Whether you are looking to start playing a Bluegrass 5-String Banjo, Frailing or Clawhammer Old Time Banjo, Open Back Banjo, Irish Tenor Banjo or Plectrum Banjo, Eagle Music will help you to make the right choice.
Original article written by Steve Noon, founder of Eagle Music, 2004
There are three critical but simple decisions that you our valued customer should make when buying a banjo:-
Buy from a Specialist Company… that will set up the instrument correctly
Eagle Music is Europe’s unrivalled leading banjo specialist shop
Buy the Best Quality instrument… that is within your budget
Eagle Music carry Europe’s largest selection of world class banjo brands
Choose the Correct Banjo… for the kind of music that you want to play
Eagle Music’s specialist musician sales team will ensure this for you
The notes below will help you choose the banjo that is the right model for you.
Types of Banjo and the kind of Music that is Played on them
There are many ‘types’ of Banjo that have been designed to suit specific kinds of music, these banjos will in general have either four, five or six strings. However, there are crossovers where one particular ‘type’ of banjo can be suitable for more than one ‘kind’ of music. We shall try to keep explanations relatively simple and deal with each of them in the notes below.
An important point to note for beginners is that some banjos are what are called ‘OPEN BACK’ and some banjos have what is called a ‘RESONATOR’ fitted, this banjo is also called ‘CLOSED BACK’. The ‘OPEN BACK’ is a quieter gentle banjo because some of its sound when playing is absorbed by the players clothing.
Whereby the ‘Resonator’ when fitted, helps to push most of the sound forward. Both banjos normally have the same neck and are tuned the same which means that any kind of music can be played on either banjo. However, in the 5-string banjo world BLUEGRASS players like powerful banjos with resonators fitted and the old time FRAILING and CLAWHAMMER players like the more gentle sound of the open back banjo.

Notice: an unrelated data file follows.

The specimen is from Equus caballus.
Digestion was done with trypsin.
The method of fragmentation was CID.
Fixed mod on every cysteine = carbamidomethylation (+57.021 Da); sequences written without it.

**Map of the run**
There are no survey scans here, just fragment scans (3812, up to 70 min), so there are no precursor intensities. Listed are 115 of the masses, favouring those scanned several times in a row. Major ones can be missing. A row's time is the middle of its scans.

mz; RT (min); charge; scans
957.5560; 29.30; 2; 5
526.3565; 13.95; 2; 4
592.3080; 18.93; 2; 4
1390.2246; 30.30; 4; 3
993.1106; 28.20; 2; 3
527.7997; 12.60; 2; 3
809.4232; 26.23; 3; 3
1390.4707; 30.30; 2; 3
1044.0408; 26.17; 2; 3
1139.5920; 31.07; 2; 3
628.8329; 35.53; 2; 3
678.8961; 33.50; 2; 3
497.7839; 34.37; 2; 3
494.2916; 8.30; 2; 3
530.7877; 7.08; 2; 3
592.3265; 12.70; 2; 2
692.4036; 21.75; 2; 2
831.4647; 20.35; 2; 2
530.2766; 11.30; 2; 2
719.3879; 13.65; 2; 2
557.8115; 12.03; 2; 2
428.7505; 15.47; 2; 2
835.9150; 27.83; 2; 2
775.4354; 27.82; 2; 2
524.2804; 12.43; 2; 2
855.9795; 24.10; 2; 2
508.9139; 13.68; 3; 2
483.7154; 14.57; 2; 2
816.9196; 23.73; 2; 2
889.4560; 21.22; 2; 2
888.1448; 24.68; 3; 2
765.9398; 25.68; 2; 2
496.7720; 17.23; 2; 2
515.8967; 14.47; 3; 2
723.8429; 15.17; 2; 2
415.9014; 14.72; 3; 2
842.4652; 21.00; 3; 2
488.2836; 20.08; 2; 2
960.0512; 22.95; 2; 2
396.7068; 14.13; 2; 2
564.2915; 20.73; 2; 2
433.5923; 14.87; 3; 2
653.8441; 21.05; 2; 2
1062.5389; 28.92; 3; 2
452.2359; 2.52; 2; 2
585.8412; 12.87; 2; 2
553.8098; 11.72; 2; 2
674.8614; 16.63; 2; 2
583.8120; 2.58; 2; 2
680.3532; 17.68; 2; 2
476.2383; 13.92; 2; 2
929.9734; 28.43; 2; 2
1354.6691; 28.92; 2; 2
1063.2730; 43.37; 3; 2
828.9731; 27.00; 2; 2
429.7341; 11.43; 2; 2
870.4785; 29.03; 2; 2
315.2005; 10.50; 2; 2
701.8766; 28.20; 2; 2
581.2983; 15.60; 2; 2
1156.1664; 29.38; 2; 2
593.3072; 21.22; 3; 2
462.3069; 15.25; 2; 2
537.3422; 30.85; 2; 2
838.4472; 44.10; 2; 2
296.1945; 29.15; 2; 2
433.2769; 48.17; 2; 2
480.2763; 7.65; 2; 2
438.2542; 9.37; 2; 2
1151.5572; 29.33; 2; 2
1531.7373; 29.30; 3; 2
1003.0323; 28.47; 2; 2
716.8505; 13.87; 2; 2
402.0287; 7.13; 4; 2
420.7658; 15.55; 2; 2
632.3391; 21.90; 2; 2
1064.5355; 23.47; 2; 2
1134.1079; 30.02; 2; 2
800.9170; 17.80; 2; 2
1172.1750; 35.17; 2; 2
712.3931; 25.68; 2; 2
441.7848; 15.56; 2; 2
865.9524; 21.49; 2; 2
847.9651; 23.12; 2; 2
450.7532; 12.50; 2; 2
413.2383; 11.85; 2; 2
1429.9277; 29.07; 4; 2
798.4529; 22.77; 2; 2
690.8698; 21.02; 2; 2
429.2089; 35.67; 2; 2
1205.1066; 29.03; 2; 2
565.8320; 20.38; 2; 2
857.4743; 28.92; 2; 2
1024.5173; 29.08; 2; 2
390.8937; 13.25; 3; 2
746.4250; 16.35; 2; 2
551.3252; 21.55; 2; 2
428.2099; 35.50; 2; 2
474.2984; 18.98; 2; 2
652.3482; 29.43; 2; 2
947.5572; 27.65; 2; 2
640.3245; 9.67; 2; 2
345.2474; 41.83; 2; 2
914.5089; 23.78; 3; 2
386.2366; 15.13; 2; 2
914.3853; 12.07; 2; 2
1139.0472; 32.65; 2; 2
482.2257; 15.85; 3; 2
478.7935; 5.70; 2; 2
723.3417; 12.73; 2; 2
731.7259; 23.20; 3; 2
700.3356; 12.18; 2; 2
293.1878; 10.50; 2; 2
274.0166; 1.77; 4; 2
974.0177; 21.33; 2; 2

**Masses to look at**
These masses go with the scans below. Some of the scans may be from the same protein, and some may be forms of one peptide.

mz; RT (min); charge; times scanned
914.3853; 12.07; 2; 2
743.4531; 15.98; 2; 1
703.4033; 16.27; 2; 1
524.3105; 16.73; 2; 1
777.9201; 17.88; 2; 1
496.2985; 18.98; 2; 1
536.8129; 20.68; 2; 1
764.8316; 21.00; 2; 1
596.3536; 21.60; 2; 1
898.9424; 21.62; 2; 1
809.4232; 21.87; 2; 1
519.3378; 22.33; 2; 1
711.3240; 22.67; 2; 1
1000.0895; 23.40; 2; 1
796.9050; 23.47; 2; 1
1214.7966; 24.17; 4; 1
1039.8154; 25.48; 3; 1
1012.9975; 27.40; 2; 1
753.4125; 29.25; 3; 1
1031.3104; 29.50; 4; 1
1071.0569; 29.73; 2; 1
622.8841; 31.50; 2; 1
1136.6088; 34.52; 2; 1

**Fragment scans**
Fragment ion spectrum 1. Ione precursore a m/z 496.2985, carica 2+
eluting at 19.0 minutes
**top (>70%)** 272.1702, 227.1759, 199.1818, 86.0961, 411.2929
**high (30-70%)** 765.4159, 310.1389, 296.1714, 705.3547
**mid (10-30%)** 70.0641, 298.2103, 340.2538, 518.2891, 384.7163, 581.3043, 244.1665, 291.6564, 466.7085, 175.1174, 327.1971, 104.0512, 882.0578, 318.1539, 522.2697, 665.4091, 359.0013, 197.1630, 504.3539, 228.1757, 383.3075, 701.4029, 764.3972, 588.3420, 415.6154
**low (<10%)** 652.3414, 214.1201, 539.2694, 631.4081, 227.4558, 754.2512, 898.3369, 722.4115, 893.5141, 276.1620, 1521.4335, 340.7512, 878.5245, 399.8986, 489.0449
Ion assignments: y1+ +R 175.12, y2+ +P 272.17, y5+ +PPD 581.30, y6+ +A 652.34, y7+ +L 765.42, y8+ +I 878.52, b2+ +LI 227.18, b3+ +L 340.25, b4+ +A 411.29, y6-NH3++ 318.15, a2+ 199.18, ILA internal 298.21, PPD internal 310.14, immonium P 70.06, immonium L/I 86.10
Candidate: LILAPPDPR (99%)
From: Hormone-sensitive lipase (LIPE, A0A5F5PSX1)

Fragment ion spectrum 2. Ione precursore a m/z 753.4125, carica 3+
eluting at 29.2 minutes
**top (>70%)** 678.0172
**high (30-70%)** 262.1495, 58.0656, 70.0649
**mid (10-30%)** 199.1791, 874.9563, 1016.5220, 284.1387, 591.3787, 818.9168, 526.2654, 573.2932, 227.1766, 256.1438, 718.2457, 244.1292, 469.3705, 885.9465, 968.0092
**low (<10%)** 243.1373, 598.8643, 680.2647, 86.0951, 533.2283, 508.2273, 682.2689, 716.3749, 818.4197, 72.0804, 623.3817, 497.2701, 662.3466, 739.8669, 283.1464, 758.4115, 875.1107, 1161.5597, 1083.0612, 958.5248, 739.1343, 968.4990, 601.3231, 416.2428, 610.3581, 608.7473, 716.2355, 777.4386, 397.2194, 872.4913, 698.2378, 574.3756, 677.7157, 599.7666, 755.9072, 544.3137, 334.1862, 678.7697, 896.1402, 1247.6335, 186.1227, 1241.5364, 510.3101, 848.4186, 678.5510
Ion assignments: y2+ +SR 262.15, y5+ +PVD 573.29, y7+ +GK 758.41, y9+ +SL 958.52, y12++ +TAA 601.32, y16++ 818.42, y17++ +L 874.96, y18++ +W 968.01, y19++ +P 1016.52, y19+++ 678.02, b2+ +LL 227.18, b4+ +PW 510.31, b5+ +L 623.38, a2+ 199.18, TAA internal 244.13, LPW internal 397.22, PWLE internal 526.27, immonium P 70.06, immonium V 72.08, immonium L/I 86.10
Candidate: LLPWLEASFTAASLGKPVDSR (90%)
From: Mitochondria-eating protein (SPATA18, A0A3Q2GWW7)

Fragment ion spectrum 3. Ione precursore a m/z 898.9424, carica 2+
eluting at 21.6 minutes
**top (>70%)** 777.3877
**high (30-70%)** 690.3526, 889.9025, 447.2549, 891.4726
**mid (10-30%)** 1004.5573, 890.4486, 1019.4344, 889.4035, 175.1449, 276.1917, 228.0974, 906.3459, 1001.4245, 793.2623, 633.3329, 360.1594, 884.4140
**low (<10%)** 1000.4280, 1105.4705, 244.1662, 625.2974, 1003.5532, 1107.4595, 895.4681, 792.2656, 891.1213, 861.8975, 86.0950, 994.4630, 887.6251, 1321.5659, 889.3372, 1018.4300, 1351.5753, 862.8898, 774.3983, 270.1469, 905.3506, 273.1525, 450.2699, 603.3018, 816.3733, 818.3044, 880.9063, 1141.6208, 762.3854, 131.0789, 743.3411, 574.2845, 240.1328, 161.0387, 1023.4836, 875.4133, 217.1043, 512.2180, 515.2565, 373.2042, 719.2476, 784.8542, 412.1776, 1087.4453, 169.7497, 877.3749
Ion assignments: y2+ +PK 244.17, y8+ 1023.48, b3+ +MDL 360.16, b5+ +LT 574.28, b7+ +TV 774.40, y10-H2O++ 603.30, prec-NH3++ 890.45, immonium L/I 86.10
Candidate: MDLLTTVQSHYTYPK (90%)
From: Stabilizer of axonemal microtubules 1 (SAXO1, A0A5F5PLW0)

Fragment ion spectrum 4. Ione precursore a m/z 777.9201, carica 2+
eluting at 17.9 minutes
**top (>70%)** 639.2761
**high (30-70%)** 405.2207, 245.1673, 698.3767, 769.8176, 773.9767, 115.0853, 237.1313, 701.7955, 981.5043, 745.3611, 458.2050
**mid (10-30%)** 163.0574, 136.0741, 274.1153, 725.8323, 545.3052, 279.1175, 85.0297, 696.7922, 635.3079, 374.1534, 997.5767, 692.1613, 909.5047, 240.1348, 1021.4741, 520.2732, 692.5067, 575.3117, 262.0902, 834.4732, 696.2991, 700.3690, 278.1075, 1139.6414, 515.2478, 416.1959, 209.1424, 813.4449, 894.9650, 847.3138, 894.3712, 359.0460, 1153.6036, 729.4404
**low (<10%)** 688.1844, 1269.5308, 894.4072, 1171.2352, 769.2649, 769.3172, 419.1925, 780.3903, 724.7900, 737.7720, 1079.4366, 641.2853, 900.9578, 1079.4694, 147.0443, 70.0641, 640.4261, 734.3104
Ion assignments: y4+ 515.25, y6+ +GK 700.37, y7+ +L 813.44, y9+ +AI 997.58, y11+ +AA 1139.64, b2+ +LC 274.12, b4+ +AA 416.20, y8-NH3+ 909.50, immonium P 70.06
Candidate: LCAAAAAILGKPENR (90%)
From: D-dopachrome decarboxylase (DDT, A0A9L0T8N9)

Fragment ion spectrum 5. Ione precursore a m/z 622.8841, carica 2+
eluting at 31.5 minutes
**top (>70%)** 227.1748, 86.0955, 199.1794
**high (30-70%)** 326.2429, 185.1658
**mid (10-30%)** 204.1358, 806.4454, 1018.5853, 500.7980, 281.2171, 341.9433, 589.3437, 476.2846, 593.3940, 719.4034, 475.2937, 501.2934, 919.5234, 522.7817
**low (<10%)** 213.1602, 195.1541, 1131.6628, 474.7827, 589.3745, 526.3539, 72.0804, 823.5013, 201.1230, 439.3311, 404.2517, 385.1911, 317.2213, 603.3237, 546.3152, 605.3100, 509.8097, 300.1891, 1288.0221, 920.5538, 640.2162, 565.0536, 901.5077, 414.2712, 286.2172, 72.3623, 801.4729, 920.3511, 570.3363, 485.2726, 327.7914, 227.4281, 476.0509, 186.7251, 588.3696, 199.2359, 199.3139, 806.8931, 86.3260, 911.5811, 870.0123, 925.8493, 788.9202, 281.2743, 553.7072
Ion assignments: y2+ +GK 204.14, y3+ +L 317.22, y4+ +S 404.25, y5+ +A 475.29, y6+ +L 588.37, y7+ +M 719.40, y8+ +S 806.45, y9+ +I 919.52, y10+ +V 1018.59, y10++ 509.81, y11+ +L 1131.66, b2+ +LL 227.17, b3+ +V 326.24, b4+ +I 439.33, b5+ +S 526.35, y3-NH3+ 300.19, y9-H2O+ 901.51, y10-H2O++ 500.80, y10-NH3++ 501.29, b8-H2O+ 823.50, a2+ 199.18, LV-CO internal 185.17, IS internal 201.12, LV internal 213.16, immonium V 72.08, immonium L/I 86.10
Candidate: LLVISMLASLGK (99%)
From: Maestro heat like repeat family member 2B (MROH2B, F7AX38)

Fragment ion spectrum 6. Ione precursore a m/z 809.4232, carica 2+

The 5-string banjo is the most popular and in relative terms the easiest to learn to play as in most cases it is tuned to a ‘G’ chord …so that means that you can ‘play music’ by just brushing across the strings, when the banjo is in tune, that is.
Some types of popular music that are played on the 5-string banjo are as follows:-
Bluegrass, Frailing, Clawhammer, Old Time, 5-string Folk style, Classical etc.
5-String banjo Bluegrass Music style
Bluegrass players choose a powerful banjo that has a resonator fitted. Many bluegrass players play in the style of the USA legend Earl Scruggs. In this style, a thumb pick and two finger picks are fitted to the picking hand which then plays ‘rolls’ alternatively about the strings in what is called the ‘three finger picking style’. With much practise dexterity, solid timing and vibrant attack is achieved in producing the Bluegrass Banjo sound that you hear in American music like Duelling Banjos from the popular film Deliverance.
5-String banjo Clawhammer Style – also closely related to Drop Thumb and Frailing styles
Open Back banjos are chosen by players for this style of ‘Old Time’ Banjo Music, and to facilitate easier fingering, a number of different tunings are chosen by the ‘Old Time’ players to pick out fiddle tunes. This style is also most suitable for singers and vocal accompaniment. Thumb picks are generally not used, but some players do use a pick like the Fred Kelly Freedom Pick’ or the Perfect Touch Clawhammer Pick instead of the back of the natural nail.
This style is very popular in folk and mountain music circles. The desired banjo sound is gentle and mellow, deep and ‘plunky’ and some modifications can be made to the design of the banjo to give these desired requirements.